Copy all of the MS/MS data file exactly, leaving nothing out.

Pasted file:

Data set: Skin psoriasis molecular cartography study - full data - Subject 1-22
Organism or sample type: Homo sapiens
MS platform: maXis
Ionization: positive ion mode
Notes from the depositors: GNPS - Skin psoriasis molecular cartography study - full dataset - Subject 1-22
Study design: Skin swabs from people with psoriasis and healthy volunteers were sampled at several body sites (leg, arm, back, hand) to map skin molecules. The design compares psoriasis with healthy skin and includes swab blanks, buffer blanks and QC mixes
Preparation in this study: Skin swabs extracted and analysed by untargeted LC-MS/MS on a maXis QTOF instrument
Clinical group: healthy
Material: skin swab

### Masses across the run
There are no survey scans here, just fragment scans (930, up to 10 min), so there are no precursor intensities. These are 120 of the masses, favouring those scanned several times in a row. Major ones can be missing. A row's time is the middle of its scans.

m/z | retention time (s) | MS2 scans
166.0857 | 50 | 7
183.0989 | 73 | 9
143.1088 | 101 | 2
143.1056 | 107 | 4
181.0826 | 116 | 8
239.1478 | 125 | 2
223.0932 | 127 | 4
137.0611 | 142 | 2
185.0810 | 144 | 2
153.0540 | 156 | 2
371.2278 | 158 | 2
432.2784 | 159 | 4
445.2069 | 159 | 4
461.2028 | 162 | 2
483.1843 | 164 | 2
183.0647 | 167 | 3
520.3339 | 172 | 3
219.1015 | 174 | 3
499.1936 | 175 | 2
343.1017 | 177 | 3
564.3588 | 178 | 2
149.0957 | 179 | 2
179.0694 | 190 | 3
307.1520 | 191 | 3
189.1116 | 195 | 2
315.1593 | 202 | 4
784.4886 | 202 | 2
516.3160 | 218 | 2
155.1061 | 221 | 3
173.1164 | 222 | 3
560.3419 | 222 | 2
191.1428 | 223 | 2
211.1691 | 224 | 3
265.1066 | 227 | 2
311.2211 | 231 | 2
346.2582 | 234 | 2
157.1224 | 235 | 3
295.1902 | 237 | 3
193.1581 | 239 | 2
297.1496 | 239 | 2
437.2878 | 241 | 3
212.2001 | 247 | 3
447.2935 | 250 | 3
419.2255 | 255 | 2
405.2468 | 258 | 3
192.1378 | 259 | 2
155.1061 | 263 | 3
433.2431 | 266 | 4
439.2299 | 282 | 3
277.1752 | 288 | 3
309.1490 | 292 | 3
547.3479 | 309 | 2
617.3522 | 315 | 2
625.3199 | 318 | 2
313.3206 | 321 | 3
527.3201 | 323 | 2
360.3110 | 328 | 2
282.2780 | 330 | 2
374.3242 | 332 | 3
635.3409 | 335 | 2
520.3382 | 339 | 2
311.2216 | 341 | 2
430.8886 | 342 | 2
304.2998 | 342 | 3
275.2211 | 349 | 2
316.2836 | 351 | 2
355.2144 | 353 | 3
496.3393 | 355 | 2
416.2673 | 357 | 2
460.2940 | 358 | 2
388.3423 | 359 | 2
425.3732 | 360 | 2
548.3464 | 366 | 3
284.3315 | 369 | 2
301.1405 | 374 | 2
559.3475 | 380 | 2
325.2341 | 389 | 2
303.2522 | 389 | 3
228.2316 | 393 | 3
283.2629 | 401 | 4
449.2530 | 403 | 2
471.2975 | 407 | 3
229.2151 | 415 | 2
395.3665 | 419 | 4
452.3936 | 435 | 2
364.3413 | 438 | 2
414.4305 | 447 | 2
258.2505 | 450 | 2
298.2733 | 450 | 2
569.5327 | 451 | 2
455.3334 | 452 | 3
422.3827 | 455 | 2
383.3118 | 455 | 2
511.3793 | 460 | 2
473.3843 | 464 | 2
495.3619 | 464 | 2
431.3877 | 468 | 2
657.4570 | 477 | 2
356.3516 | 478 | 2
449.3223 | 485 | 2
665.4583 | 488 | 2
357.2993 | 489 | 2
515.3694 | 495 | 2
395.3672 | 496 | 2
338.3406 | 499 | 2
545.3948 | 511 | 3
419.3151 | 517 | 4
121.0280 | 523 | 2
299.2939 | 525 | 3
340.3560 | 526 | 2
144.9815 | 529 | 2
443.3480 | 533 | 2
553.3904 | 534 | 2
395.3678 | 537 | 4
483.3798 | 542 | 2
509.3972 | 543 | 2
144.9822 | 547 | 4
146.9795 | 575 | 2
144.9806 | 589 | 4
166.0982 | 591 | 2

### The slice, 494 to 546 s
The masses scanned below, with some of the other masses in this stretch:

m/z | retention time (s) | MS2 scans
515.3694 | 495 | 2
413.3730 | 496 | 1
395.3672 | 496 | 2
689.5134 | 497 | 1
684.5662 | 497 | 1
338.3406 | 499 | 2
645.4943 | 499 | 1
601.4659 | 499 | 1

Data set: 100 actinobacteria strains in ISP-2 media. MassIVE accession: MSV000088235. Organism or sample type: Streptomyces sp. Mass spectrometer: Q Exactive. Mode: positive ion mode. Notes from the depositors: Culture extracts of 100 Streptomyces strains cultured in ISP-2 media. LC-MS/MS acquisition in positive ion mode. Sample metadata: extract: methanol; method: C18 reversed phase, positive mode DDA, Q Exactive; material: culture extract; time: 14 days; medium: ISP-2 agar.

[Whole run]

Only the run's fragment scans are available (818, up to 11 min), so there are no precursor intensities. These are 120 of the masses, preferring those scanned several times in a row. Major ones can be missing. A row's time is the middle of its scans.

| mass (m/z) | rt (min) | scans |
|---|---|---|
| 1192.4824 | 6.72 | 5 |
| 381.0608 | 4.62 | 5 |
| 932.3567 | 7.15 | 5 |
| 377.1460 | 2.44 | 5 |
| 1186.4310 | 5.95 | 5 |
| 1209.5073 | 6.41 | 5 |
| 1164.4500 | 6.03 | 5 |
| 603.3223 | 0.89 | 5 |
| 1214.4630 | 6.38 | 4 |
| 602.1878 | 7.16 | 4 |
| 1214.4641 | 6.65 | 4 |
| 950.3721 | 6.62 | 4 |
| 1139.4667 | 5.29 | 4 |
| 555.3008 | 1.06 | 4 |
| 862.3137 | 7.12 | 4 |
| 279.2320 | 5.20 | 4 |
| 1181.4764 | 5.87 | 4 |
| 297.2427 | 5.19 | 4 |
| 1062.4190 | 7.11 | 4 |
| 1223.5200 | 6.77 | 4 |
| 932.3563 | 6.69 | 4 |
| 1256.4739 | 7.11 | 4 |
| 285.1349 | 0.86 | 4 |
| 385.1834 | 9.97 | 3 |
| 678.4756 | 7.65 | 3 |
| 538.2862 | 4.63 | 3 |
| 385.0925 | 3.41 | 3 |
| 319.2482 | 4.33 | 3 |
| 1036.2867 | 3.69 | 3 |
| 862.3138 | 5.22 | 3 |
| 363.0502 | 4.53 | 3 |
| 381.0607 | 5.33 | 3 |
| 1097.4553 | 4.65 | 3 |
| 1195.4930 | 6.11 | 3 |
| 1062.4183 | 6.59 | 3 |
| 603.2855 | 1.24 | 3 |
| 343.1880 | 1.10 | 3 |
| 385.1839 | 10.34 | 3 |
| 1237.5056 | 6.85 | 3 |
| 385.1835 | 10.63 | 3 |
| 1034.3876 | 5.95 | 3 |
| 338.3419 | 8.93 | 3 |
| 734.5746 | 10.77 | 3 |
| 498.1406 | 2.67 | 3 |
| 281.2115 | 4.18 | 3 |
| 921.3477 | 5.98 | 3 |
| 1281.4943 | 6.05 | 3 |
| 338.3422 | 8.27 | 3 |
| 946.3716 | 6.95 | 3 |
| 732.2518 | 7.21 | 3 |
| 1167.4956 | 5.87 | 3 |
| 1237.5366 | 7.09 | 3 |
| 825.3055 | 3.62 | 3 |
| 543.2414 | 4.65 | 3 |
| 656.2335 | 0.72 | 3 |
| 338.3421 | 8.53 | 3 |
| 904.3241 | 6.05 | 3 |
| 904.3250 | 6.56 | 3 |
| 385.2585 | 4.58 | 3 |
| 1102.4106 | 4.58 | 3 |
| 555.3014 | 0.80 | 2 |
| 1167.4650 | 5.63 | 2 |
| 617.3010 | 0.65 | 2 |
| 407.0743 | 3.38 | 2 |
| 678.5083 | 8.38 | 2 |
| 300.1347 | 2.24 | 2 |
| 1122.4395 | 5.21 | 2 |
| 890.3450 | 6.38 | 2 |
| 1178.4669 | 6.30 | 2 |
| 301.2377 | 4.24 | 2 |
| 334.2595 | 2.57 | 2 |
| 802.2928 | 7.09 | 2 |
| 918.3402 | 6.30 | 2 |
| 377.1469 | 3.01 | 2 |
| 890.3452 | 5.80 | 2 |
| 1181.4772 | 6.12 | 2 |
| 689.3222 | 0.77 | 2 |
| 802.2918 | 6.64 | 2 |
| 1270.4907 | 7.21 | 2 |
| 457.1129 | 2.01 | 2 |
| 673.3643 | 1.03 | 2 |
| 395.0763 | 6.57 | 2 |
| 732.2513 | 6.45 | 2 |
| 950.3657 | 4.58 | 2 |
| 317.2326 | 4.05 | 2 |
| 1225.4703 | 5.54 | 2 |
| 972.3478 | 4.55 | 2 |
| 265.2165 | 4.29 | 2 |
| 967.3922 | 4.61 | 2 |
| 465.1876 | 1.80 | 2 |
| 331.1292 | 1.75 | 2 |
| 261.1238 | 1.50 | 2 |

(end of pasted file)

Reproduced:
Data set: Skin psoriasis molecular cartography study - full data - Subject 1-22
Organism or sample type: Homo sapiens
MS platform: maXis
Ionization: positive ion mode
Notes from the depositors: GNPS - Skin psoriasis molecular cartography study - full dataset - Subject 1-22
Study design: Skin swabs from people with psoriasis and healthy volunteers were sampled at several body sites (leg, arm, back, hand) to map skin molecules. The design compares psoriasis with healthy skin and includes swab blanks, buffer blanks and QC mixes
Preparation in this study: Skin swabs extracted and analysed by untargeted LC-MS/MS on a maXis QTOF instrument
Clinical group: healthy
Material: skin swab

### Masses across the run
There are no survey scans here, just fragment scans (930, up to 10 min), so there are no precursor intensities. These are 120 of the masses, favouring those scanned several times in a row. Major ones can be missing. A row's time is the middle of its scans.

m/z | retention time (s) | MS2 scans
166.0857 | 50 | 7
183.0989 | 73 | 9
143.1088 | 101 | 2
143.1056 | 107 | 4
181.0826 | 116 | 8
239.1478 | 125 | 2
223.0932 | 127 | 4
137.0611 | 142 | 2
185.0810 | 144 | 2
153.0540 | 156 | 2
371.2278 | 158 | 2
432.2784 | 159 | 4
445.2069 | 159 | 4
461.2028 | 162 | 2
483.1843 | 164 | 2
183.0647 | 167 | 3
520.3339 | 172 | 3
219.1015 | 174 | 3
499.1936 | 175 | 2
343.1017 | 177 | 3
564.3588 | 178 | 2
149.0957 | 179 | 2
179.0694 | 190 | 3
307.1520 | 191 | 3
189.1116 | 195 | 2
315.1593 | 202 | 4
784.4886 | 202 | 2
516.3160 | 218 | 2
155.1061 | 221 | 3
173.1164 | 222 | 3
560.3419 | 222 | 2
191.1428 | 223 | 2
211.1691 | 224 | 3
265.1066 | 227 | 2
311.2211 | 231 | 2
346.2582 | 234 | 2
157.1224 | 235 | 3
295.1902 | 237 | 3
193.1581 | 239 | 2
297.1496 | 239 | 2
437.2878 | 241 | 3
212.2001 | 247 | 3
447.2935 | 250 | 3
419.2255 | 255 | 2
405.2468 | 258 | 3
192.1378 | 259 | 2
155.1061 | 263 | 3
433.2431 | 266 | 4
439.2299 | 282 | 3
277.1752 | 288 | 3
309.1490 | 292 | 3
547.3479 | 309 | 2
617.3522 | 315 | 2
625.3199 | 318 | 2
313.3206 | 321 | 3
527.3201 | 323 | 2
360.3110 | 328 | 2
282.2780 | 330 | 2
374.3242 | 332 | 3
635.3409 | 335 | 2
520.3382 | 339 | 2
311.2216 | 341 | 2
430.8886 | 342 | 2
304.2998 | 342 | 3
275.2211 | 349 | 2
316.2836 | 351 | 2
355.2144 | 353 | 3
496.3393 | 355 | 2
416.2673 | 357 | 2
460.2940 | 358 | 2
388.3423 | 359 | 2
425.3732 | 360 | 2
548.3464 | 366 | 3
284.3315 | 369 | 2
301.1405 | 374 | 2
559.3475 | 380 | 2
325.2341 | 389 | 2
303.2522 | 389 | 3
228.2316 | 393 | 3
283.2629 | 401 | 4
449.2530 | 403 | 2
471.2975 | 407 | 3
229.2151 | 415 | 2
395.3665 | 419 | 4
452.3936 | 435 | 2
364.3413 | 438 | 2
414.4305 | 447 | 2
258.2505 | 450 | 2
298.2733 | 450 | 2
569.5327 | 451 | 2
455.3334 | 452 | 3
422.3827 | 455 | 2
383.3118 | 455 | 2
511.3793 | 460 | 2
473.3843 | 464 | 2
495.3619 | 464 | 2
431.3877 | 468 | 2
657.4570 | 477 | 2
356.3516 | 478 | 2
449.3223 | 485 | 2
665.4583 | 488 | 2
357.2993 | 489 | 2
515.3694 | 495 | 2
395.3672 | 496 | 2
338.3406 | 499 | 2
545.3948 | 511 | 3
419.3151 | 517 | 4
121.0280 | 523 | 2
299.2939 | 525 | 3
340.3560 | 526 | 2
144.9815 | 529 | 2
443.3480 | 533 | 2
553.3904 | 534 | 2
395.3678 | 537 | 4
483.3798 | 542 | 2
509.3972 | 543 | 2
144.9822 | 547 | 4
146.9795 | 575 | 2
144.9806 | 589 | 4
166.0982 | 591 | 2

### The slice, 494 to 546 s
The masses scanned below, with some of the other masses in this stretch:

m/z | retention time (s) | MS2 scans
515.3694 | 495 | 2
413.3730 | 496 | 1
395.3672 | 496 | 2
689.5134 | 497 | 1
684.5662 | 497 | 1
338.3406 | 499 | 2
645.4943 | 499 | 1
601.4659 | 499 | 1

Data set: 100 actinobacteria strains in ISP-2 media. MassIVE accession: MSV000088235. Organism or sample type: Streptomyces sp. Mass spectrometer: Q Exactive. Mode: positive ion mode. Notes from the depositors: Culture extracts of 100 Streptomyces strains cultured in ISP-2 media. LC-MS/MS acquisition in positive ion mode. Sample metadata: extract: methanol; method: C18 reversed phase, positive mode DDA, Q Exactive; material: culture extract; time: 14 days; medium: ISP-2 agar.

[Whole run]

Only the run's fragment scans are available (818, up to 11 min), so there are no precursor intensities. These are 120 of the masses, preferring those scanned several times in a row. Major ones can be missing. A row's time is the middle of its scans.

| mass (m/z) | rt (min) | scans |
|---|---|---|
| 1192.4824 | 6.72 | 5 |
| 381.0608 | 4.62 | 5 |
| 932.3567 | 7.15 | 5 |
| 377.1460 | 2.44 | 5 |
| 1186.4310 | 5.95 | 5 |
| 1209.5073 | 6.41 | 5 |
| 1164.4500 | 6.03 | 5 |
| 603.3223 | 0.89 | 5 |
| 1214.4630 | 6.38 | 4 |
| 602.1878 | 7.16 | 4 |
| 1214.4641 | 6.65 | 4 |
| 950.3721 | 6.62 | 4 |
| 1139.4667 | 5.29 | 4 |
| 555.3008 | 1.06 | 4 |
| 862.3137 | 7.12 | 4 |
| 279.2320 | 5.20 | 4 |
| 1181.4764 | 5.87 | 4 |
| 297.2427 | 5.19 | 4 |
| 1062.4190 | 7.11 | 4 |
| 1223.5200 | 6.77 | 4 |
| 932.3563 | 6.69 | 4 |
| 1256.4739 | 7.11 | 4 |
| 285.1349 | 0.86 | 4 |
| 385.1834 | 9.97 | 3 |
| 678.4756 | 7.65 | 3 |
| 538.2862 | 4.63 | 3 |
| 385.0925 | 3.41 | 3 |
| 319.2482 | 4.33 | 3 |
| 1036.2867 | 3.69 | 3 |
| 862.3138 | 5.22 | 3 |
| 363.0502 | 4.53 | 3 |
| 381.0607 | 5.33 | 3 |
| 1097.4553 | 4.65 | 3 |
| 1195.4930 | 6.11 | 3 |
| 1062.4183 | 6.59 | 3 |
| 603.2855 | 1.24 | 3 |
| 343.1880 | 1.10 | 3 |
| 385.1839 | 10.34 | 3 |
| 1237.5056 | 6.85 | 3 |
| 385.1835 | 10.63 | 3 |
| 1034.3876 | 5.95 | 3 |
| 338.3419 | 8.93 | 3 |
| 734.5746 | 10.77 | 3 |
| 498.1406 | 2.67 | 3 |
| 281.2115 | 4.18 | 3 |
| 921.3477 | 5.98 | 3 |
| 1281.4943 | 6.05 | 3 |
| 338.3422 | 8.27 | 3 |
| 946.3716 | 6.95 | 3 |
| 732.2518 | 7.21 | 3 |
| 1167.4956 | 5.87 | 3 |
| 1237.5366 | 7.09 | 3 |
| 825.3055 | 3.62 | 3 |
| 543.2414 | 4.65 | 3 |
| 656.2335 | 0.72 | 3 |
| 338.3421 | 8.53 | 3 |
| 904.3241 | 6.05 | 3 |
| 904.3250 | 6.56 | 3 |
| 385.2585 | 4.58 | 3 |
| 1102.4106 | 4.58 | 3 |
| 555.3014 | 0.80 | 2 |
| 1167.4650 | 5.63 | 2 |
| 617.3010 | 0.65 | 2 |
| 407.0743 | 3.38 | 2 |
| 678.5083 | 8.38 | 2 |
| 300.1347 | 2.24 | 2 |
| 1122.4395 | 5.21 | 2 |
| 890.3450 | 6.38 | 2 |
| 1178.4669 | 6.30 | 2 |
| 301.2377 | 4.24 | 2 |
| 334.2595 | 2.57 | 2 |
| 802.2928 | 7.09 | 2 |
| 918.3402 | 6.30 | 2 |
| 377.1469 | 3.01 | 2 |
| 890.3452 | 5.80 | 2 |
| 1181.4772 | 6.12 | 2 |
| 689.3222 | 0.77 | 2 |
| 802.2918 | 6.64 | 2 |
| 1270.4907 | 7.21 | 2 |
| 457.1129 | 2.01 | 2 |
| 673.3643 | 1.03 | 2 |
| 395.0763 | 6.57 | 2 |
| 732.2513 | 6.45 | 2 |
| 950.3657 | 4.58 | 2 |
| 317.2326 | 4.05 | 2 |
| 1225.4703 | 5.54 | 2 |
| 972.3478 | 4.55 | 2 |
| 265.2165 | 4.29 | 2 |
| 967.3922 | 4.61 | 2 |
| 465.1876 | 1.80 | 2 |
| 331.1292 | 1.75 | 2 |
| 261.1238 | 1.50 | 2 |